Sudhan Thomas, the former Jersey City Board of Education president now ensnared in two separate corruption cases, pleaded not guilty to embezzling over $45,000 from the local employment and training program when he led the non-profit agency last year.
By Corey McDonald/Hudson County View
Thomas, 44, appeared before U.S. District Judge Leda Dunn Wettre for his arraignment in Newark on Thursday and was escorted into the courtroom in handcuffs.
The government has charged Thomas with theft from an organization receiving federal funds.
In the complaint, which was released on Friday, officials alleged Thomas embezzled over $45,000 from the local employment and training program, which receives funding from the U.S. Department of Housing and Urban Development, during his tenure as acting executive director, as HCV first reported.
Thomas served as acting executive director for roughly six months, between January and June of 2019, where he did not receive a salary or other compensation.
According to authorities, Thomas issued checks made out to cash that he then either cashed himself or used to obtain bank checks that he made payable to a business entity – Next Glocal – that he controlled.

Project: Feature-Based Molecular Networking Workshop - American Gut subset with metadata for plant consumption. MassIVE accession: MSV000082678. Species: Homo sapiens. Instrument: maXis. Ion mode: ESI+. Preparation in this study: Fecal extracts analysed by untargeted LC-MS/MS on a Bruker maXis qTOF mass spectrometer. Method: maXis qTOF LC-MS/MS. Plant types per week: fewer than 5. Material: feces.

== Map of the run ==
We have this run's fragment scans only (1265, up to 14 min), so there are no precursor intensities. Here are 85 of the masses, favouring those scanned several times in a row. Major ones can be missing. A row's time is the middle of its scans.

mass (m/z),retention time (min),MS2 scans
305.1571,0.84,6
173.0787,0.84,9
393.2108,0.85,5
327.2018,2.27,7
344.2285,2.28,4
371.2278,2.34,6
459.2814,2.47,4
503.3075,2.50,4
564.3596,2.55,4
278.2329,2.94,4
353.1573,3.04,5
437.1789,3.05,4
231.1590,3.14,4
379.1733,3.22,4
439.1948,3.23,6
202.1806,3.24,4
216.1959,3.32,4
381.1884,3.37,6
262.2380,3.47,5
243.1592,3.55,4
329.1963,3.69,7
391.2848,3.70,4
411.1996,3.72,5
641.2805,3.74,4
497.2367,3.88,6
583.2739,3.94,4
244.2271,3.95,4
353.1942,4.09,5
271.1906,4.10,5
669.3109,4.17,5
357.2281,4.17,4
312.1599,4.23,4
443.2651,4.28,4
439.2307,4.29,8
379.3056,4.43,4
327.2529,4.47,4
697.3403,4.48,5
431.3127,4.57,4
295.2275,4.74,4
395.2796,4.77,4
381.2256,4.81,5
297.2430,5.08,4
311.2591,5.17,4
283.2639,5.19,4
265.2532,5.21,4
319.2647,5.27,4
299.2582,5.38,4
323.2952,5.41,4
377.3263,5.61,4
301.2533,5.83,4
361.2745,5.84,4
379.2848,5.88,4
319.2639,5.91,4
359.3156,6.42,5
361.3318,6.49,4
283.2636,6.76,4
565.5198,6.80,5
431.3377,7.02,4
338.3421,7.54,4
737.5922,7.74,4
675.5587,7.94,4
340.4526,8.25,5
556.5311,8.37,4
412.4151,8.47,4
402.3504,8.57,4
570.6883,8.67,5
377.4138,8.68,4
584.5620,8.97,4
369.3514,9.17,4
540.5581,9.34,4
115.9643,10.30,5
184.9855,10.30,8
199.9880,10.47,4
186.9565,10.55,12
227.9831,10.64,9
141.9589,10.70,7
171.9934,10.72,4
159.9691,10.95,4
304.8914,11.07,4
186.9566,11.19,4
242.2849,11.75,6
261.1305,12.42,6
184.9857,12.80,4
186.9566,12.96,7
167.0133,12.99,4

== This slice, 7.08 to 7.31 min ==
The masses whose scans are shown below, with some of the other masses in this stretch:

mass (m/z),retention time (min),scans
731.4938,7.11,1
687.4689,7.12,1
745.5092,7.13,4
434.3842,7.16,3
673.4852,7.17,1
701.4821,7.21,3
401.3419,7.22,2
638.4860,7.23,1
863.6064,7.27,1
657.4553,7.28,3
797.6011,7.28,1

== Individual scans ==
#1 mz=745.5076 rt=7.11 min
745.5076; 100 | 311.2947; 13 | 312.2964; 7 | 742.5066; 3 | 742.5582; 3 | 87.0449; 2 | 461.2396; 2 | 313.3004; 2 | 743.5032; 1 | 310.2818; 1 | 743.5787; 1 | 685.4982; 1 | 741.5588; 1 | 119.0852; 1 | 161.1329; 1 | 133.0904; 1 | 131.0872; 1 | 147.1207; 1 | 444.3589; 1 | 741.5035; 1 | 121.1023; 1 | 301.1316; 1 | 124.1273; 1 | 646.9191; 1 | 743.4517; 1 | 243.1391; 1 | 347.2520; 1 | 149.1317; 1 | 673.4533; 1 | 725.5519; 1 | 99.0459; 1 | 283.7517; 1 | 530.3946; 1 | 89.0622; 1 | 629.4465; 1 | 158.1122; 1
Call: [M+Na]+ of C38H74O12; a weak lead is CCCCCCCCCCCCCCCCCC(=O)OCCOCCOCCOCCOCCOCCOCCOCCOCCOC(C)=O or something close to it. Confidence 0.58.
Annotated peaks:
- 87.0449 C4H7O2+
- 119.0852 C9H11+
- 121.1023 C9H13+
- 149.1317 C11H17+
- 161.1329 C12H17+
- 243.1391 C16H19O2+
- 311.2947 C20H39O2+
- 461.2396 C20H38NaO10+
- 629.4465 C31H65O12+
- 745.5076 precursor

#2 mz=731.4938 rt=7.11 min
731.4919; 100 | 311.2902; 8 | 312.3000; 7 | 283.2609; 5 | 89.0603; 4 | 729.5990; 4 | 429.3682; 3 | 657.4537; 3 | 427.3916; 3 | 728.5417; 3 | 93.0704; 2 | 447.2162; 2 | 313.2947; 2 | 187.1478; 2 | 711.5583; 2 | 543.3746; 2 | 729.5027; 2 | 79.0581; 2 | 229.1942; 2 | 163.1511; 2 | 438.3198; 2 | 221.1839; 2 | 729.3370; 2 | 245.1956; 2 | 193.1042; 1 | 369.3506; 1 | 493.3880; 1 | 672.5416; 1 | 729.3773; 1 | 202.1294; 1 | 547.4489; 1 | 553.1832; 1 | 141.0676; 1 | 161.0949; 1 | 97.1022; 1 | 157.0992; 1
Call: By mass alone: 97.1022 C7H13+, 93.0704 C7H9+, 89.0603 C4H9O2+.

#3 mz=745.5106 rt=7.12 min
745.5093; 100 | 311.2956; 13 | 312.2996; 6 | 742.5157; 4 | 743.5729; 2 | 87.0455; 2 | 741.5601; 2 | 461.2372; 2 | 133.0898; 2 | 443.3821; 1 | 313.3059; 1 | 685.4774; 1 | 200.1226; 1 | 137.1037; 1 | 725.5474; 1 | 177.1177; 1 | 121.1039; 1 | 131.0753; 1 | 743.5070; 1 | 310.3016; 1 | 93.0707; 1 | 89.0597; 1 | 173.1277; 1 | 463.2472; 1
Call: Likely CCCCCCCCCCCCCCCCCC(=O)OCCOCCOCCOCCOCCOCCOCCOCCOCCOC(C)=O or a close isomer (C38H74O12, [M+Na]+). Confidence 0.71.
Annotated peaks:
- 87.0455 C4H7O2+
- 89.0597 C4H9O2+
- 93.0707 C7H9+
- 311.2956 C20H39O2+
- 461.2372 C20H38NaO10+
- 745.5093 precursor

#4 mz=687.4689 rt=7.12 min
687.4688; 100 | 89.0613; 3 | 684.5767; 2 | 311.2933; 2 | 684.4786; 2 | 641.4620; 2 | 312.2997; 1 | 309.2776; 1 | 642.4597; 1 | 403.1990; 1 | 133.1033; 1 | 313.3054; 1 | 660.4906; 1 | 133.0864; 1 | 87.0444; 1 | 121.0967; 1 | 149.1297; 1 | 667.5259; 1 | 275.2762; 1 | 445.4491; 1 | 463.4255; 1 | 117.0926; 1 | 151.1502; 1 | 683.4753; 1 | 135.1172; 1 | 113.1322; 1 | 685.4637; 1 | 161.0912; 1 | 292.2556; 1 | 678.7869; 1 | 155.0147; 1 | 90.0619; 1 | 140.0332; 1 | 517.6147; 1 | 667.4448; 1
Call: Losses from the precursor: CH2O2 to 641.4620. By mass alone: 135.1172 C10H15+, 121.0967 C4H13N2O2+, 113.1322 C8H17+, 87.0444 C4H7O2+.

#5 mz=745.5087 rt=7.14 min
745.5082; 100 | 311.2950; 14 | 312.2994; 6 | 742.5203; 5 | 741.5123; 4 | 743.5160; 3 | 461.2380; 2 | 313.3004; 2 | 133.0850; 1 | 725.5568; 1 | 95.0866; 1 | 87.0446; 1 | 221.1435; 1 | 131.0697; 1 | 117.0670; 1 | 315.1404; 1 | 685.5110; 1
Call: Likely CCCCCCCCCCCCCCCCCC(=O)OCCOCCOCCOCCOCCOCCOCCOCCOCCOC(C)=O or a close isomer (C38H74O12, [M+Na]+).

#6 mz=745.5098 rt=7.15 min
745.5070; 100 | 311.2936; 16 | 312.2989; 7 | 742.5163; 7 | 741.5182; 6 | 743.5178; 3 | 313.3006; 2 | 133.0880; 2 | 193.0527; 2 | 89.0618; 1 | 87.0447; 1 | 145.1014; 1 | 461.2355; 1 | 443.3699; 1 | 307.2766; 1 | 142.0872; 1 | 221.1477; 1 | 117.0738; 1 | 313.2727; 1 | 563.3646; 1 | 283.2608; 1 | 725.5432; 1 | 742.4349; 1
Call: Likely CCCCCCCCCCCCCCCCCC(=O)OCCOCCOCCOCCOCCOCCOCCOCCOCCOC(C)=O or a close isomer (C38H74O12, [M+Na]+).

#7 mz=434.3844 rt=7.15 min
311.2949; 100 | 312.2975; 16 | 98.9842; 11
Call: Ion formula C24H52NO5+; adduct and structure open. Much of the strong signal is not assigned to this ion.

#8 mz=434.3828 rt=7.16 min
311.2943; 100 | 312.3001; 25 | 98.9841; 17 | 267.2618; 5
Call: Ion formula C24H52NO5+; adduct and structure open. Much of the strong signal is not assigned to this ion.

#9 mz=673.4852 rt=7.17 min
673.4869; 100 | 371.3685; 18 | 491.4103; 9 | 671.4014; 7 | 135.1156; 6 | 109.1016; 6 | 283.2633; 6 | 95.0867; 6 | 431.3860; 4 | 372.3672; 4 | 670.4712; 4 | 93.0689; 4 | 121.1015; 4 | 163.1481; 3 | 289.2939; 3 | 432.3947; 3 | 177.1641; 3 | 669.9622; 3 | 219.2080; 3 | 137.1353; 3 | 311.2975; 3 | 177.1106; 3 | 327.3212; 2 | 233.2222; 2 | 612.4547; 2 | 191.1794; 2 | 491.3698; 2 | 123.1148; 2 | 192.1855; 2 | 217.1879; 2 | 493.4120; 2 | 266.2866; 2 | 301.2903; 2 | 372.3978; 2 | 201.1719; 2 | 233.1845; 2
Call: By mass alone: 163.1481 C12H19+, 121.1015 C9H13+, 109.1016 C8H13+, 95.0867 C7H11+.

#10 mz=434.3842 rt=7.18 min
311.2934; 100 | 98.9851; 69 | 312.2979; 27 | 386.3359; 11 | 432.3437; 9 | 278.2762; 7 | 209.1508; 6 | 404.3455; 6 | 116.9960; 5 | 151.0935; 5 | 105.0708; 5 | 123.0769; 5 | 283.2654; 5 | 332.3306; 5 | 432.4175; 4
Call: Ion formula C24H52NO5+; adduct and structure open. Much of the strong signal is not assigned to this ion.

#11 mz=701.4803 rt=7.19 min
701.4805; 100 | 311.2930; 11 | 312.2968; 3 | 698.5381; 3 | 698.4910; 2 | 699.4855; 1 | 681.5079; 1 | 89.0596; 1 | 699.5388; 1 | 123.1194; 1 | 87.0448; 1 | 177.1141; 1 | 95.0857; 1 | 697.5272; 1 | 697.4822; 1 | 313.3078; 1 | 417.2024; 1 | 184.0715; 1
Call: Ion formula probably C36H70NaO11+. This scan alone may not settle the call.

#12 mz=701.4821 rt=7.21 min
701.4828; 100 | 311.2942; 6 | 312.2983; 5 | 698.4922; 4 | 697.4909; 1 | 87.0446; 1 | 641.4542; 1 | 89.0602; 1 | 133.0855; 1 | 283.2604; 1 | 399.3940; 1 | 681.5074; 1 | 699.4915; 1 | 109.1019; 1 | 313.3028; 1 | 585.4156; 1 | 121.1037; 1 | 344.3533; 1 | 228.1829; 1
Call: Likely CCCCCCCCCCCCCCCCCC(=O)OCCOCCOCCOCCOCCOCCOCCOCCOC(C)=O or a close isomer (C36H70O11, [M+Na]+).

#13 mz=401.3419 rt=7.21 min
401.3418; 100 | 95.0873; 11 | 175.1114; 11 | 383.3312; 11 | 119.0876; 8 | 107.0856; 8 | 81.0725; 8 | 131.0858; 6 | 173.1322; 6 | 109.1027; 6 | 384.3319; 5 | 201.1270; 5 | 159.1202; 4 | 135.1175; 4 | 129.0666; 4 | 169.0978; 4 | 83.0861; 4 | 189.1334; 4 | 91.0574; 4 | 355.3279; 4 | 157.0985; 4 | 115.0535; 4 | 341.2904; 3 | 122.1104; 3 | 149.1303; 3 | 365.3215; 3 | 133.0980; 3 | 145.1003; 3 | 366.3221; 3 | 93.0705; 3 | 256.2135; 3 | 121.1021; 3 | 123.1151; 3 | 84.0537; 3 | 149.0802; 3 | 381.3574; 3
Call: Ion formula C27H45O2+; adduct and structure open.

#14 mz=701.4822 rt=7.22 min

He then used those funds for to pay for personal expenses including rent and airfare and hotel expenses for a trip to Hawaii, the criminal complaint says.
If convicted, he faces a maximum penalty of ten years imprisonment and a $250,000 fine.
Chris Adams, his attorney in the matter, declined to comment on the charges or Thomas’ plea.
Thomas currently finds himself in dire legal trouble. The federal charges were unveiled just over two weeks after the New Jersey Attorney General’s Office charged Thomas with taking cash bribes in his role as the BOE president.
In that case, authorities alleged that Thomas accepted more than $35,000 in cash bribes by an informant working for the government in order to arrange for the cooperating witness to be hired as a special counsel for the Jersey City BOE.
He has already vowed to fight those charges.
Meanwhile, Thomas is also a defendant in a whistleblower lawsuit filed by a former JCETP accountant back in August.
Prior to filing her complaint, the whistleblower, Nuria Sierra, sent a letter to the offices of the U.S. Attorney and New Jersey Attorney General asking them to investigate Thomas for writing three checks to cash totaling $16,500.
Judge Wettre ordered Thomas be released on a $75,000 bail bond under several conditions, which included that he restrict his travel to within state lines, surrender all passports and travel documents, undergo mental health testing, and maintain or actively seek employment – among other things.
No trial date was set at the hearing.
Follow Corey McDonald on Twitter @cwmcdonald_